The part about how much money will I need and will it sustain my lifestyle indefinitely is really the easy part.
Most financial advisors and insurance agents will be happy to give you the answer to “your number”.
But the more important question is, what will I do with the time I now have when I am retired? Babysitting the grandkids will only take you so far. They will, in time, grow up and go to school and have after-school activities to attend, and of course, play-dates. They won’t need you around anymore.
For most retirees, this is really the hard part. You have an open book to fill. The daily routine of 35 years is now behind you and you must create a reason to get out of bed every morning. Not very easy to do.
I have often counseled clients to look at a time in your life when you had the power to do what you wanted to do and found some very exciting things to fill it with. This usually occurs between the ages of 6 and 10. During that time, you were capable of most activities of daily living: you could wash yourself, feed yourself if you had to (peanut butter and jelly sandwiches, baloney sandwiches, etc.), dress yourself (maybe not to match but who cared?), and be responsible for getting home on time. You were liberated physically from your parents, but not yet at the stage where peer pressure intervened and determined you were either cool or not cool. You didn’t really care yet about fitting in.
During this time, you developed the “when I grow up I wanna be” scenarios and for some of us, we made those dreams come true. I pictured myself as a woman in a suit carrying a briefcase but I think I was planning on being a lawyer. That didn’t happen but I came awfully close.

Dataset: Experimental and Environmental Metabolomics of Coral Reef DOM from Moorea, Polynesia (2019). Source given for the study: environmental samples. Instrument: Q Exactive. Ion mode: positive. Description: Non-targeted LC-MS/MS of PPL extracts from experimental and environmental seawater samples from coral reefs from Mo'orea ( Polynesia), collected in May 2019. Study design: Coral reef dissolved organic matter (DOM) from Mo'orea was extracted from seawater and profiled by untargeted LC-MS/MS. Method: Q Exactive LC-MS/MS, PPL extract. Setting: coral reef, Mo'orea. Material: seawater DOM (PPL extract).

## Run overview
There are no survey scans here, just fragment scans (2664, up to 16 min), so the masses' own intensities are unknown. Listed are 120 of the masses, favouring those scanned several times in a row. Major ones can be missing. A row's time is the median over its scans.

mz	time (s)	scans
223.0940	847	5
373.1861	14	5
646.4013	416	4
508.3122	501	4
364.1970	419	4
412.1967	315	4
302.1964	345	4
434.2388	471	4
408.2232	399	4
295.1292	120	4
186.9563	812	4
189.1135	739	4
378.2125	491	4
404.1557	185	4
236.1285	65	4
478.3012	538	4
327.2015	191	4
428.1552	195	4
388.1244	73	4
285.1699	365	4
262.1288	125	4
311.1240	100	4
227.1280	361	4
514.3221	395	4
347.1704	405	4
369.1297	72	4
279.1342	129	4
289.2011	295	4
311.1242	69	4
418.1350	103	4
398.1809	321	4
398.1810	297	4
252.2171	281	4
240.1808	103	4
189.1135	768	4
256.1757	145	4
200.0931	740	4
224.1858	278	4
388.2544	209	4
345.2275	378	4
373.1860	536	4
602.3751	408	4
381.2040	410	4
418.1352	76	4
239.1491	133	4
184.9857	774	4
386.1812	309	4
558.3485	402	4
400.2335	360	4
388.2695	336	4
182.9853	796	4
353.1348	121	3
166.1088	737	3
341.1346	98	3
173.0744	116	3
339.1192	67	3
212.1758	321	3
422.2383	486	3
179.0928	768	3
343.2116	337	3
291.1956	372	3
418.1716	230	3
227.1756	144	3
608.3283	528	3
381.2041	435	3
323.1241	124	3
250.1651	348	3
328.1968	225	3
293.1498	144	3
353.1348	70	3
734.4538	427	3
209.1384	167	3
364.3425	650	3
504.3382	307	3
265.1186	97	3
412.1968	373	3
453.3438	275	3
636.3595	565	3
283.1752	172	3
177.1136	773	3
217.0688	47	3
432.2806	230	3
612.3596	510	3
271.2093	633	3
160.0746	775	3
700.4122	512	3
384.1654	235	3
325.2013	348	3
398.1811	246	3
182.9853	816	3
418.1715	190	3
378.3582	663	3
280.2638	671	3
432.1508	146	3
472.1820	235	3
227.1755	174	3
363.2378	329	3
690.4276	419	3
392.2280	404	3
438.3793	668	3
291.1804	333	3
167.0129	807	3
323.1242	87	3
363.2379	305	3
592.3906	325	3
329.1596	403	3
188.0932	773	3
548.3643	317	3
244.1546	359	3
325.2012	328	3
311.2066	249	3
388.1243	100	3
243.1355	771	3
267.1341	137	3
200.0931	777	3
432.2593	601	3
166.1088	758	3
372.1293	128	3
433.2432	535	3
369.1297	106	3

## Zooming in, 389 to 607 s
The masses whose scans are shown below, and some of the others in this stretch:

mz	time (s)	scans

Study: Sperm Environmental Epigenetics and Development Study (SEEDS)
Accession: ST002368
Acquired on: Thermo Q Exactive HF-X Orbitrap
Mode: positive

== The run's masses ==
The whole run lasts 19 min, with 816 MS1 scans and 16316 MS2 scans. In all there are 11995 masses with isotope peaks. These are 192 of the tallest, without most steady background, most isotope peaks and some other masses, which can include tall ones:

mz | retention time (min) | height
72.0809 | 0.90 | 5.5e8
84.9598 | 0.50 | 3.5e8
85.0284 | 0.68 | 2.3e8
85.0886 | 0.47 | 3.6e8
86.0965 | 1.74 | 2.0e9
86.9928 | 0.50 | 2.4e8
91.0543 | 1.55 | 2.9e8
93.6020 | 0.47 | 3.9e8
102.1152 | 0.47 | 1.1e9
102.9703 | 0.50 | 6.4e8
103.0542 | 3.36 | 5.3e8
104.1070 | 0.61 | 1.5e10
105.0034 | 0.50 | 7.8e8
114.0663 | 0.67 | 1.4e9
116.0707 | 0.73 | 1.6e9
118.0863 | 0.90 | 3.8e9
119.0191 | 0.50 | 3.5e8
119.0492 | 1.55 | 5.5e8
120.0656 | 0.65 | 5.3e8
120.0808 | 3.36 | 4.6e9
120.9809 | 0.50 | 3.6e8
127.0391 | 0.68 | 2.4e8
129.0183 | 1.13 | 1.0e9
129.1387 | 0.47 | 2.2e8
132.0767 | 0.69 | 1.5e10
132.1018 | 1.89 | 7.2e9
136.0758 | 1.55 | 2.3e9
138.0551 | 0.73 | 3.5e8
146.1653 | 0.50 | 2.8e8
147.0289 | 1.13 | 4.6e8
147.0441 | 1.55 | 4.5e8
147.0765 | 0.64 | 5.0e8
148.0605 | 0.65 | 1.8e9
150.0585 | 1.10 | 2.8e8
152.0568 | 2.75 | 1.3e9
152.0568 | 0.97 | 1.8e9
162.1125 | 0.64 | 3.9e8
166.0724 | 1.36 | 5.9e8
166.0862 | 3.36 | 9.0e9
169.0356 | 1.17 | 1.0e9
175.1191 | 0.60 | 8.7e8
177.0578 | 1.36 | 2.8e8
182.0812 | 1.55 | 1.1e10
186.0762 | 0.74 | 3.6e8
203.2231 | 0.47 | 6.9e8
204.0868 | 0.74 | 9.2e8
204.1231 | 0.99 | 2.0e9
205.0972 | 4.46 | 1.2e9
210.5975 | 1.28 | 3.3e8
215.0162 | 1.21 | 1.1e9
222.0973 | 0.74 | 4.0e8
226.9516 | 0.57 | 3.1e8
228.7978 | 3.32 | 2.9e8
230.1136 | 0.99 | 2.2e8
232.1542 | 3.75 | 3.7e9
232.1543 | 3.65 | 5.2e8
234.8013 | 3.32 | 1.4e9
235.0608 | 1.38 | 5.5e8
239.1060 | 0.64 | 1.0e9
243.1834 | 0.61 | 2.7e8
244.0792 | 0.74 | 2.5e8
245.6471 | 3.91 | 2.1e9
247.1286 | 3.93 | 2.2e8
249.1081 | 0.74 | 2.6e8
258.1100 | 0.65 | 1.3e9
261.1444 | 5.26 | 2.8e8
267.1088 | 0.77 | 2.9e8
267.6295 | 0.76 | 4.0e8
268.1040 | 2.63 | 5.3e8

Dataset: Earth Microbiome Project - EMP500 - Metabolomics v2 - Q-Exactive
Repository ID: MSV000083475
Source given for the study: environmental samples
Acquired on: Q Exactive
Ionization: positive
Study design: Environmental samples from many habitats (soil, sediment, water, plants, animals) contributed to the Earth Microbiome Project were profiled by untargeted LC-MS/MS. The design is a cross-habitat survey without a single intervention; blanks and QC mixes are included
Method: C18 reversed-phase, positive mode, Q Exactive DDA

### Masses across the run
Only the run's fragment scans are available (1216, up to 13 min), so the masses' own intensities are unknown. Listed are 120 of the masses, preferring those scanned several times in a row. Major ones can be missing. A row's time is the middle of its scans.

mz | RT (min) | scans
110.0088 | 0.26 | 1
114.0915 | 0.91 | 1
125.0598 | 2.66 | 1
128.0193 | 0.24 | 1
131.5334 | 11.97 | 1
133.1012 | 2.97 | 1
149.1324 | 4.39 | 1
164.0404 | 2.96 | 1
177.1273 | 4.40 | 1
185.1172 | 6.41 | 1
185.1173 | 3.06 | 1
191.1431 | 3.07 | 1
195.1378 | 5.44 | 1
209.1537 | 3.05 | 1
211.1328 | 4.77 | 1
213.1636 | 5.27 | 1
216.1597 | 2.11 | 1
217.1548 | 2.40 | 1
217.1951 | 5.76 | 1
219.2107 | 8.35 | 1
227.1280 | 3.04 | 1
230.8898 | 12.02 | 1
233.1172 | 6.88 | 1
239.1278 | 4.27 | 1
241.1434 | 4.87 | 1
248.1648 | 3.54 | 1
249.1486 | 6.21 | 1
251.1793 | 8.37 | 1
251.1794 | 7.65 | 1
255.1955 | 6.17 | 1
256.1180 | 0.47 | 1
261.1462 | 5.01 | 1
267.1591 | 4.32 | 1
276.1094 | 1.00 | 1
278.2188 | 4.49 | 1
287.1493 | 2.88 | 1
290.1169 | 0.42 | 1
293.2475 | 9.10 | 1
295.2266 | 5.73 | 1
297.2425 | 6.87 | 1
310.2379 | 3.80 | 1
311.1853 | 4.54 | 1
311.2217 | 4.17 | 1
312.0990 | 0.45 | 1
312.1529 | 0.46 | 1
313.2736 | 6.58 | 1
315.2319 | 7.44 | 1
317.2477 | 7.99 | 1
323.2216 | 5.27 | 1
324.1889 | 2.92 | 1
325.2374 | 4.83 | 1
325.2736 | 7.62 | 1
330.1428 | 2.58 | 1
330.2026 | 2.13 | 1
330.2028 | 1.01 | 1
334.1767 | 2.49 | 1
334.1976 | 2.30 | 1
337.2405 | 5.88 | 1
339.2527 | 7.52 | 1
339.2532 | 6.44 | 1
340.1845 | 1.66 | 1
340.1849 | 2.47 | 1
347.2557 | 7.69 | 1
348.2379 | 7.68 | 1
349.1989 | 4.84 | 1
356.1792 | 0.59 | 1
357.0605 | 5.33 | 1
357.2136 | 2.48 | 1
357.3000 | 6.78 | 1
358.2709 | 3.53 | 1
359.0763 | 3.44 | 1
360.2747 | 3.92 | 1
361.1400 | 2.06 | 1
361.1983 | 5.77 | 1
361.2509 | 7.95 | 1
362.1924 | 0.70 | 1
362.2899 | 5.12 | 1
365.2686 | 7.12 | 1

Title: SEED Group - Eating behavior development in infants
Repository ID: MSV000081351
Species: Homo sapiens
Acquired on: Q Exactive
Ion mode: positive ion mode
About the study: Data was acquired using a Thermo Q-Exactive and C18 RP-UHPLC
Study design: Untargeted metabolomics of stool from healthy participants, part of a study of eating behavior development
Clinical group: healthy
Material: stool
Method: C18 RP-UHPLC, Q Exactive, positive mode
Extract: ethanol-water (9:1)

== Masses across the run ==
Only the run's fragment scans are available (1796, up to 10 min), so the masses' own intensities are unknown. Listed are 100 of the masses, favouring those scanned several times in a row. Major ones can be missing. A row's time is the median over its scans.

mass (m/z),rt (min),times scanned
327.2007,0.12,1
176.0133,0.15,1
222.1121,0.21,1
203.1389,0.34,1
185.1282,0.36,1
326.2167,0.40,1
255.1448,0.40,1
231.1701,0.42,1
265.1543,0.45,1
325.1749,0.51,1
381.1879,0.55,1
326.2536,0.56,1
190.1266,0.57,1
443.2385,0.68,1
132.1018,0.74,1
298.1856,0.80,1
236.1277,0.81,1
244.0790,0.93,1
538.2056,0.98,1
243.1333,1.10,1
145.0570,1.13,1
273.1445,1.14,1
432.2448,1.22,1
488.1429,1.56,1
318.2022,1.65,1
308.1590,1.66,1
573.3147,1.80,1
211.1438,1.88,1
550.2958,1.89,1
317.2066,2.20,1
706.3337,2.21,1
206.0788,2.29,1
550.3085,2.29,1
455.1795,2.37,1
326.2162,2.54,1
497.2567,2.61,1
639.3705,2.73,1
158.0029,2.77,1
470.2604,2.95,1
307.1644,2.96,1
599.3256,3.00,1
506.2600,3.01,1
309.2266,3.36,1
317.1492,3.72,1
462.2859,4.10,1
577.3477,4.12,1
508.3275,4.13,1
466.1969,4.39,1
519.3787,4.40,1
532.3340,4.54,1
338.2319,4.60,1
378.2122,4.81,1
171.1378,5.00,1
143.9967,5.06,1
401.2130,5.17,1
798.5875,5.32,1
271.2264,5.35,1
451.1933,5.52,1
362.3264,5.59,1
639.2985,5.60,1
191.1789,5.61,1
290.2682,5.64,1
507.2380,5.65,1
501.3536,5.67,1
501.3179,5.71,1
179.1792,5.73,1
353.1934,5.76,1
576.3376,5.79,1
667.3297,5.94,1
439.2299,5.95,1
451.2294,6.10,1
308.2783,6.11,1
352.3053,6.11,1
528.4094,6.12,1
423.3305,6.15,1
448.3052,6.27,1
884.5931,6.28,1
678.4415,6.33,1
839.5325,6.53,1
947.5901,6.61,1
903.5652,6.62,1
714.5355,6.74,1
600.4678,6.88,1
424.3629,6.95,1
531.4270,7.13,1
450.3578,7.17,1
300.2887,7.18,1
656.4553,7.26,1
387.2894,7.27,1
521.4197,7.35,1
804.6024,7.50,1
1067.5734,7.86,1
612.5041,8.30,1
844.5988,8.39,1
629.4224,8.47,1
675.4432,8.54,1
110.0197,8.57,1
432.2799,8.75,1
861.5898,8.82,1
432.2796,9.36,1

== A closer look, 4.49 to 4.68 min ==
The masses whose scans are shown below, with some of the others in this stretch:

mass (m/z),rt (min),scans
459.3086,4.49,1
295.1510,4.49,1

I also discovered I could build tree houses in the low trees behind our house. I was so delighted when one of my neighbors decided to remodel his first floor and left tons (it seemed to me at the time) of old wood and nails in the garbage behind his house. I thought I hit the mother lode. I took those pieces of wood and built the tree house and thought I had built a mansion. When the mean kids in the neighborhood tore it down one night, I wanted to find them and do something really nasty to them. They later told me it was the “stupidest” tree house they’d ever seen. Probably…
But what I learned is that I enjoyed the vision of what could be from the chaos (or garbage) someone else left behind. That is a skill I can use in volunteer work; I can go into a social service agency and see where they might be able to use the resources they have to build a better tree house.
Go back to the time you were between the ages of 6 and 9 and see if there are any activities you loved to do and could be translated into skills you can use to help in the community, or start a business, or find some others who could do that “thing” with you.
You can make this the most rewarding and fun time of your life.
Photo Credit: Debora Capucci